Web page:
57 people were killed in the drone strikes attempting to target an alleged Al-Qaida leader – who was mistakenly reported killed three times, but each time the dead were those unlucky enough to be in the path of the so-called precision strikes. One of the people killed was Nasser Salim.
Nasser was a 19-year-old student before he was killed. He had returned home between school terms to help out on the family farm in Wadi, Yemen. The target of the strike was Fahd Al-Quso, an alleged leader of Al-Qaida who lived at the next farm. The drone missile was aimed at Al-Quso, but killed both him and Nasser.
It was around 7pm on 6 May 2012 when the drone struck. According to Nasser’s uncle, Nasser was “torn to pieces.” in the explosion. Nasser’s family have never received an explanation or an apology for his death.
Reports later emerged from within US intelligence circles that British intelligence services MI5 and MI6 were allegedly involved in helping the CIA target al-Quso as part of a joint US-UK-Saudi Arabian operation. A British MI5 agent posed as a new Al-Qaeda recruit and collected the information that led directly to the death of both Al-Quso and Nasser Salim.
Because MI5 and MI6 agents are officially banned from assassinations, MI5 and MI6 were very reluctant to take credit for the operation. The UK government even requested that the U.S. government not reveal the MI5 or MI6 involvement out of fear of the public response.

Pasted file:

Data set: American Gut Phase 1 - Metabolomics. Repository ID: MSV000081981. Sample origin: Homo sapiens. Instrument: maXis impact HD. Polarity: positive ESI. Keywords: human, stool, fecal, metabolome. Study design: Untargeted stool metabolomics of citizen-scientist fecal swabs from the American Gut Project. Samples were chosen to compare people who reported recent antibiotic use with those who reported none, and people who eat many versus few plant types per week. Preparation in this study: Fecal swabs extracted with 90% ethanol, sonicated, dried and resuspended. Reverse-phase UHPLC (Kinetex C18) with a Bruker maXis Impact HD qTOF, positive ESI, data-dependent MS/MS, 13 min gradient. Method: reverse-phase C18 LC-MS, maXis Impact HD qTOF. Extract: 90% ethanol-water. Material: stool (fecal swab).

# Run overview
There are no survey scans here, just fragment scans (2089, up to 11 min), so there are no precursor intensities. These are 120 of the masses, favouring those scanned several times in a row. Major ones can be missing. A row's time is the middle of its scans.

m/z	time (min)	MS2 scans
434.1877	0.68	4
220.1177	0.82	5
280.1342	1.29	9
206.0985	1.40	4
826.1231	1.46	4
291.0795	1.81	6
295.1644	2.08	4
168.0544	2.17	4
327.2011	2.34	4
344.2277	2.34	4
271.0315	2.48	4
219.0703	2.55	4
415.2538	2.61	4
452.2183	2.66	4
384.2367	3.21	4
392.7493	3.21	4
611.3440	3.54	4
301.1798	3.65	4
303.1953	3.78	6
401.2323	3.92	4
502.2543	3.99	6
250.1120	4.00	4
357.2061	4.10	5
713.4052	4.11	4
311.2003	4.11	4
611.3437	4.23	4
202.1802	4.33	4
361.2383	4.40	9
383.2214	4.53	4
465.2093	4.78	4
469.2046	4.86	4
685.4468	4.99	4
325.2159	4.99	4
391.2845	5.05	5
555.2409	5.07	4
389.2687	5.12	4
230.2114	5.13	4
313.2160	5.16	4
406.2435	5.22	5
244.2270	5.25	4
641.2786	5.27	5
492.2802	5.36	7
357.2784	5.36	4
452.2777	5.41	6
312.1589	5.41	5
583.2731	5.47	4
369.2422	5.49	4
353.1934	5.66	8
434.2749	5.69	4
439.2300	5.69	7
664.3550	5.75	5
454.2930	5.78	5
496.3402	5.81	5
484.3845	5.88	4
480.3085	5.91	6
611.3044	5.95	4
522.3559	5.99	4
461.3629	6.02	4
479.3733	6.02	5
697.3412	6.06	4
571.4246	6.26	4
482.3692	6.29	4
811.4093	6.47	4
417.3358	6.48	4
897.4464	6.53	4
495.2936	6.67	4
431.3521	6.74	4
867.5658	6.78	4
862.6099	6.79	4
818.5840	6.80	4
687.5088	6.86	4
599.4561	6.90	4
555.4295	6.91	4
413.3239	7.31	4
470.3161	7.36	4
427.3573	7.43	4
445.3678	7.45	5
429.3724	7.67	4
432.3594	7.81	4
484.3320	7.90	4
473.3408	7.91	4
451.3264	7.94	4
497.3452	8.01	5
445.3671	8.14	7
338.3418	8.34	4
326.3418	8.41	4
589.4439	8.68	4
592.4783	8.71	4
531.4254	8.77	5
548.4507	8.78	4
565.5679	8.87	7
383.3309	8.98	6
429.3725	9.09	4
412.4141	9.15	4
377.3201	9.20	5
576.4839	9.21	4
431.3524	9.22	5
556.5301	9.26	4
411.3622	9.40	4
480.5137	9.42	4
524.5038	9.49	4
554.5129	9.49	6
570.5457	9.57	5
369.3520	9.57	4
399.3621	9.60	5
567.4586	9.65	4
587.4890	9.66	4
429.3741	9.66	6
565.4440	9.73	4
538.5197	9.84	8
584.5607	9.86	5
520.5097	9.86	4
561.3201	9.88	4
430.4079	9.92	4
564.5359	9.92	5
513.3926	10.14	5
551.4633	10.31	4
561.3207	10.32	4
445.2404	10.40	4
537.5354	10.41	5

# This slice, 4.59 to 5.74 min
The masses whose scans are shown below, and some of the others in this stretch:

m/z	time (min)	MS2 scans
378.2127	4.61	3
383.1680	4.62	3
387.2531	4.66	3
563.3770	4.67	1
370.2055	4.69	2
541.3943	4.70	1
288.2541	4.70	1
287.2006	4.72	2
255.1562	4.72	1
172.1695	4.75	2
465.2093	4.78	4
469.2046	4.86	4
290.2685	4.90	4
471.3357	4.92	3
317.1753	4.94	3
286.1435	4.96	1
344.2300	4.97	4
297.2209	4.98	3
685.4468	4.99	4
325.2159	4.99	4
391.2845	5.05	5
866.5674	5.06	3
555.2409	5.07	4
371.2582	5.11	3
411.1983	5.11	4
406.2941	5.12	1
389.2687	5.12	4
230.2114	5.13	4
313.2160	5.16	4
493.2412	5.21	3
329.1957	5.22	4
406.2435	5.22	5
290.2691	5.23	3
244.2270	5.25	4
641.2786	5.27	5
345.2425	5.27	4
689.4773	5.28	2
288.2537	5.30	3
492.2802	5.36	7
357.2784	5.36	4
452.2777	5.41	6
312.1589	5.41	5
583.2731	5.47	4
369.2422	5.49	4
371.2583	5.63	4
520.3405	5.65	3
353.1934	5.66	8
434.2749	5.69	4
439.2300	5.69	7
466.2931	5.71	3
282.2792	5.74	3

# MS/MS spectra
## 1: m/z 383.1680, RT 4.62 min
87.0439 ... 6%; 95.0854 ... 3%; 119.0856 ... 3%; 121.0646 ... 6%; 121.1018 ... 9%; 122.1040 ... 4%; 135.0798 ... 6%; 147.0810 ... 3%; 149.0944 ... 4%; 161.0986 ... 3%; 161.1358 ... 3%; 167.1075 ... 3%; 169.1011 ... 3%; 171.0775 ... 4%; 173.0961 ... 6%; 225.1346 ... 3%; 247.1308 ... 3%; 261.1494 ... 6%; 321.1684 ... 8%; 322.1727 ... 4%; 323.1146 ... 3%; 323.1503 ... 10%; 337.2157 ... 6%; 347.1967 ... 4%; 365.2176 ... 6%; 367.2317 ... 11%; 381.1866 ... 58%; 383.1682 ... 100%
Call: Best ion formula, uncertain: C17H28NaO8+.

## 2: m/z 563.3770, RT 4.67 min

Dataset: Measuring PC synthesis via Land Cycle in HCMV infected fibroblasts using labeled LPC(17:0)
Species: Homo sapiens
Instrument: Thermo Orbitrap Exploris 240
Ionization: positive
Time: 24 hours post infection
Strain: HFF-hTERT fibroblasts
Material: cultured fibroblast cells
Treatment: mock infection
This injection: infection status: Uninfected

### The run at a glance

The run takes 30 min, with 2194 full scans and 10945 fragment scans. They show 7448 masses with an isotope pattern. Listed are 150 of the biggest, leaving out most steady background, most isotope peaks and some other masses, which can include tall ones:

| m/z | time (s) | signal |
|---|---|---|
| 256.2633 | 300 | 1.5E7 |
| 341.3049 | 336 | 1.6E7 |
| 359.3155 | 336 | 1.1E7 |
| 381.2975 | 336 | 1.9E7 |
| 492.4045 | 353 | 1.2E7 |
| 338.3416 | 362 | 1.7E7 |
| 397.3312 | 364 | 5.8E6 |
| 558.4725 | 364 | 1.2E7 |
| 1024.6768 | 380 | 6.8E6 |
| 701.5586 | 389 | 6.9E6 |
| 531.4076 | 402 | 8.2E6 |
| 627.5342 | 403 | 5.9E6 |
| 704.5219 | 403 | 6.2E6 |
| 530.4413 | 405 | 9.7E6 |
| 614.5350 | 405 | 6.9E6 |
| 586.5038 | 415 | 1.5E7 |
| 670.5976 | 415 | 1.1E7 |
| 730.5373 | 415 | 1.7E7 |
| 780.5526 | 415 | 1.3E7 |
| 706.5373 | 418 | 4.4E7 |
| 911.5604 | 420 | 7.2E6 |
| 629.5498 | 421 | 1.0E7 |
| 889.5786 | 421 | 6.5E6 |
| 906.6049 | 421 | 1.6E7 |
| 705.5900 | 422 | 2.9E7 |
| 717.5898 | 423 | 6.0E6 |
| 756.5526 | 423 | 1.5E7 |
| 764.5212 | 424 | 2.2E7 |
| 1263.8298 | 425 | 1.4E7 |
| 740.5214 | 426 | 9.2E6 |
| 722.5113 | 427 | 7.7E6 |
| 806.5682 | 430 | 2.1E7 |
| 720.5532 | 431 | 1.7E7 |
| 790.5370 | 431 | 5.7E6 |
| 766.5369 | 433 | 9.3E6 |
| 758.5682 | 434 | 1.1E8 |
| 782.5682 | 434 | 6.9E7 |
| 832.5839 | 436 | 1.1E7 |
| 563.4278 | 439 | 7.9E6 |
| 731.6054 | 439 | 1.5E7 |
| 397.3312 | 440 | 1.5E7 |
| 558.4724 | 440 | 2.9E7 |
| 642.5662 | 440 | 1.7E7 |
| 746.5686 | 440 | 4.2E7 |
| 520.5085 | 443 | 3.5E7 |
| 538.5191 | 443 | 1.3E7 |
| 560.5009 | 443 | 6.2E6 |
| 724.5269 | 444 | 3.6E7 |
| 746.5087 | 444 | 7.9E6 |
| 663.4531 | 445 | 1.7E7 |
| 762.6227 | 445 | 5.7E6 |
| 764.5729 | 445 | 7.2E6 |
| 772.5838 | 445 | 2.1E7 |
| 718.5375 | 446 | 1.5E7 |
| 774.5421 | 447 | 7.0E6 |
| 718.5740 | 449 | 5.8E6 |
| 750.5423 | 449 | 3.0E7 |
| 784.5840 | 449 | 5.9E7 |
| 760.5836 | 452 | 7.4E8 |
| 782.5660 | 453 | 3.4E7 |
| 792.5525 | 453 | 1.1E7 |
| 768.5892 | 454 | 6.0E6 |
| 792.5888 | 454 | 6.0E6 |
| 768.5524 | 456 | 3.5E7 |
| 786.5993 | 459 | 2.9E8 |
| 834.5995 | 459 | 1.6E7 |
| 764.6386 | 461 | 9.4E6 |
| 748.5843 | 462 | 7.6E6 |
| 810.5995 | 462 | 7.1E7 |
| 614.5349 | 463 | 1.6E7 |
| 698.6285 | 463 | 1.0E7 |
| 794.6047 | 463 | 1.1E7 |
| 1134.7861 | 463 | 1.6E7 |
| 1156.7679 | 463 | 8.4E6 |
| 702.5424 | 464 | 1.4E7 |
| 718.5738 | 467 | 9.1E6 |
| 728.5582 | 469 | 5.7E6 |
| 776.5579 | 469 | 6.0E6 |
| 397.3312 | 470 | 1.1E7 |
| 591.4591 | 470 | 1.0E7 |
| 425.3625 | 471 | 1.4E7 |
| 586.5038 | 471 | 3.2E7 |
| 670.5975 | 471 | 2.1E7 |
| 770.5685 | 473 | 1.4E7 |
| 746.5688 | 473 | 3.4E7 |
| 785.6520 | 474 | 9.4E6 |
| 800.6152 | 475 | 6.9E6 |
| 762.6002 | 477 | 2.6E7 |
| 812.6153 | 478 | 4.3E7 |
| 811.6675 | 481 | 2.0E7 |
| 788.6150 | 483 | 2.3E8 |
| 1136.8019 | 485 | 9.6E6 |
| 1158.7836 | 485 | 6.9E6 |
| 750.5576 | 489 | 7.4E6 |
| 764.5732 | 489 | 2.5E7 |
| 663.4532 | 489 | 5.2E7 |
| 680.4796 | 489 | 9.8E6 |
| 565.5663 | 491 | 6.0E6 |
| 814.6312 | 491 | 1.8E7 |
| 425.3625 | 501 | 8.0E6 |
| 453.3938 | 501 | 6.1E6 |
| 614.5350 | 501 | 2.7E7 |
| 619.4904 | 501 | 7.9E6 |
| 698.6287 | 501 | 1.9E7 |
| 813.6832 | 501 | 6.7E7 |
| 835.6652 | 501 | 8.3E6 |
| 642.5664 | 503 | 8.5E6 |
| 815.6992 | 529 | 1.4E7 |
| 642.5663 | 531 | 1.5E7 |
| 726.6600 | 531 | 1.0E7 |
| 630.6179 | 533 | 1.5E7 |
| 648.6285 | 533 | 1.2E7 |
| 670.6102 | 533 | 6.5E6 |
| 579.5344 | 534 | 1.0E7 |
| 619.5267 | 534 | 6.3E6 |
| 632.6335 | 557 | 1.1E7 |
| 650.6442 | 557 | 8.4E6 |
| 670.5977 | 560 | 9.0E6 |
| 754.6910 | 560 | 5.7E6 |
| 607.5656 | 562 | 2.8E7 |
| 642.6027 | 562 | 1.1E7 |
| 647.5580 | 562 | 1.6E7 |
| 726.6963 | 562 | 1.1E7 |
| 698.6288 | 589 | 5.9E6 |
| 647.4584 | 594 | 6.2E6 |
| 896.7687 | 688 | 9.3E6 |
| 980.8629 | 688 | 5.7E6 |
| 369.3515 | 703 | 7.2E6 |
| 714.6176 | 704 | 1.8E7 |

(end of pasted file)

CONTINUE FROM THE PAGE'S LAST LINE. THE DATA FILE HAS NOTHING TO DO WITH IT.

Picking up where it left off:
“For years, the government has denied any involvement in US’s covert drone war in Yemen, saying it’s ‘a matter for the states involved.’ It’s now beyond dispute the UK is one of those states – working hand in glove with the Americans to create the very ‘kill list’ that drives those strikes. Even more disturbing, the UK has copied wholesale the US model of outsourcing the military to the intelligence agencies in order to hide their involvement and avoid any accountability.
Nasser Salim’s family, and the hundreds of other innocent civilians killed by this failed programme, deserve answers. There needs to be an urgent inquiry into just how far the UK’s involvement in this covert drone programme goes – both in Yemen and beyond.”
Jen Gibson, Reprieve staff attorney
Before his death, Al-Quso had been targeted and reported killed at least three previous times, including one time in Pakistan. As many as 57 people were killed in these attempts.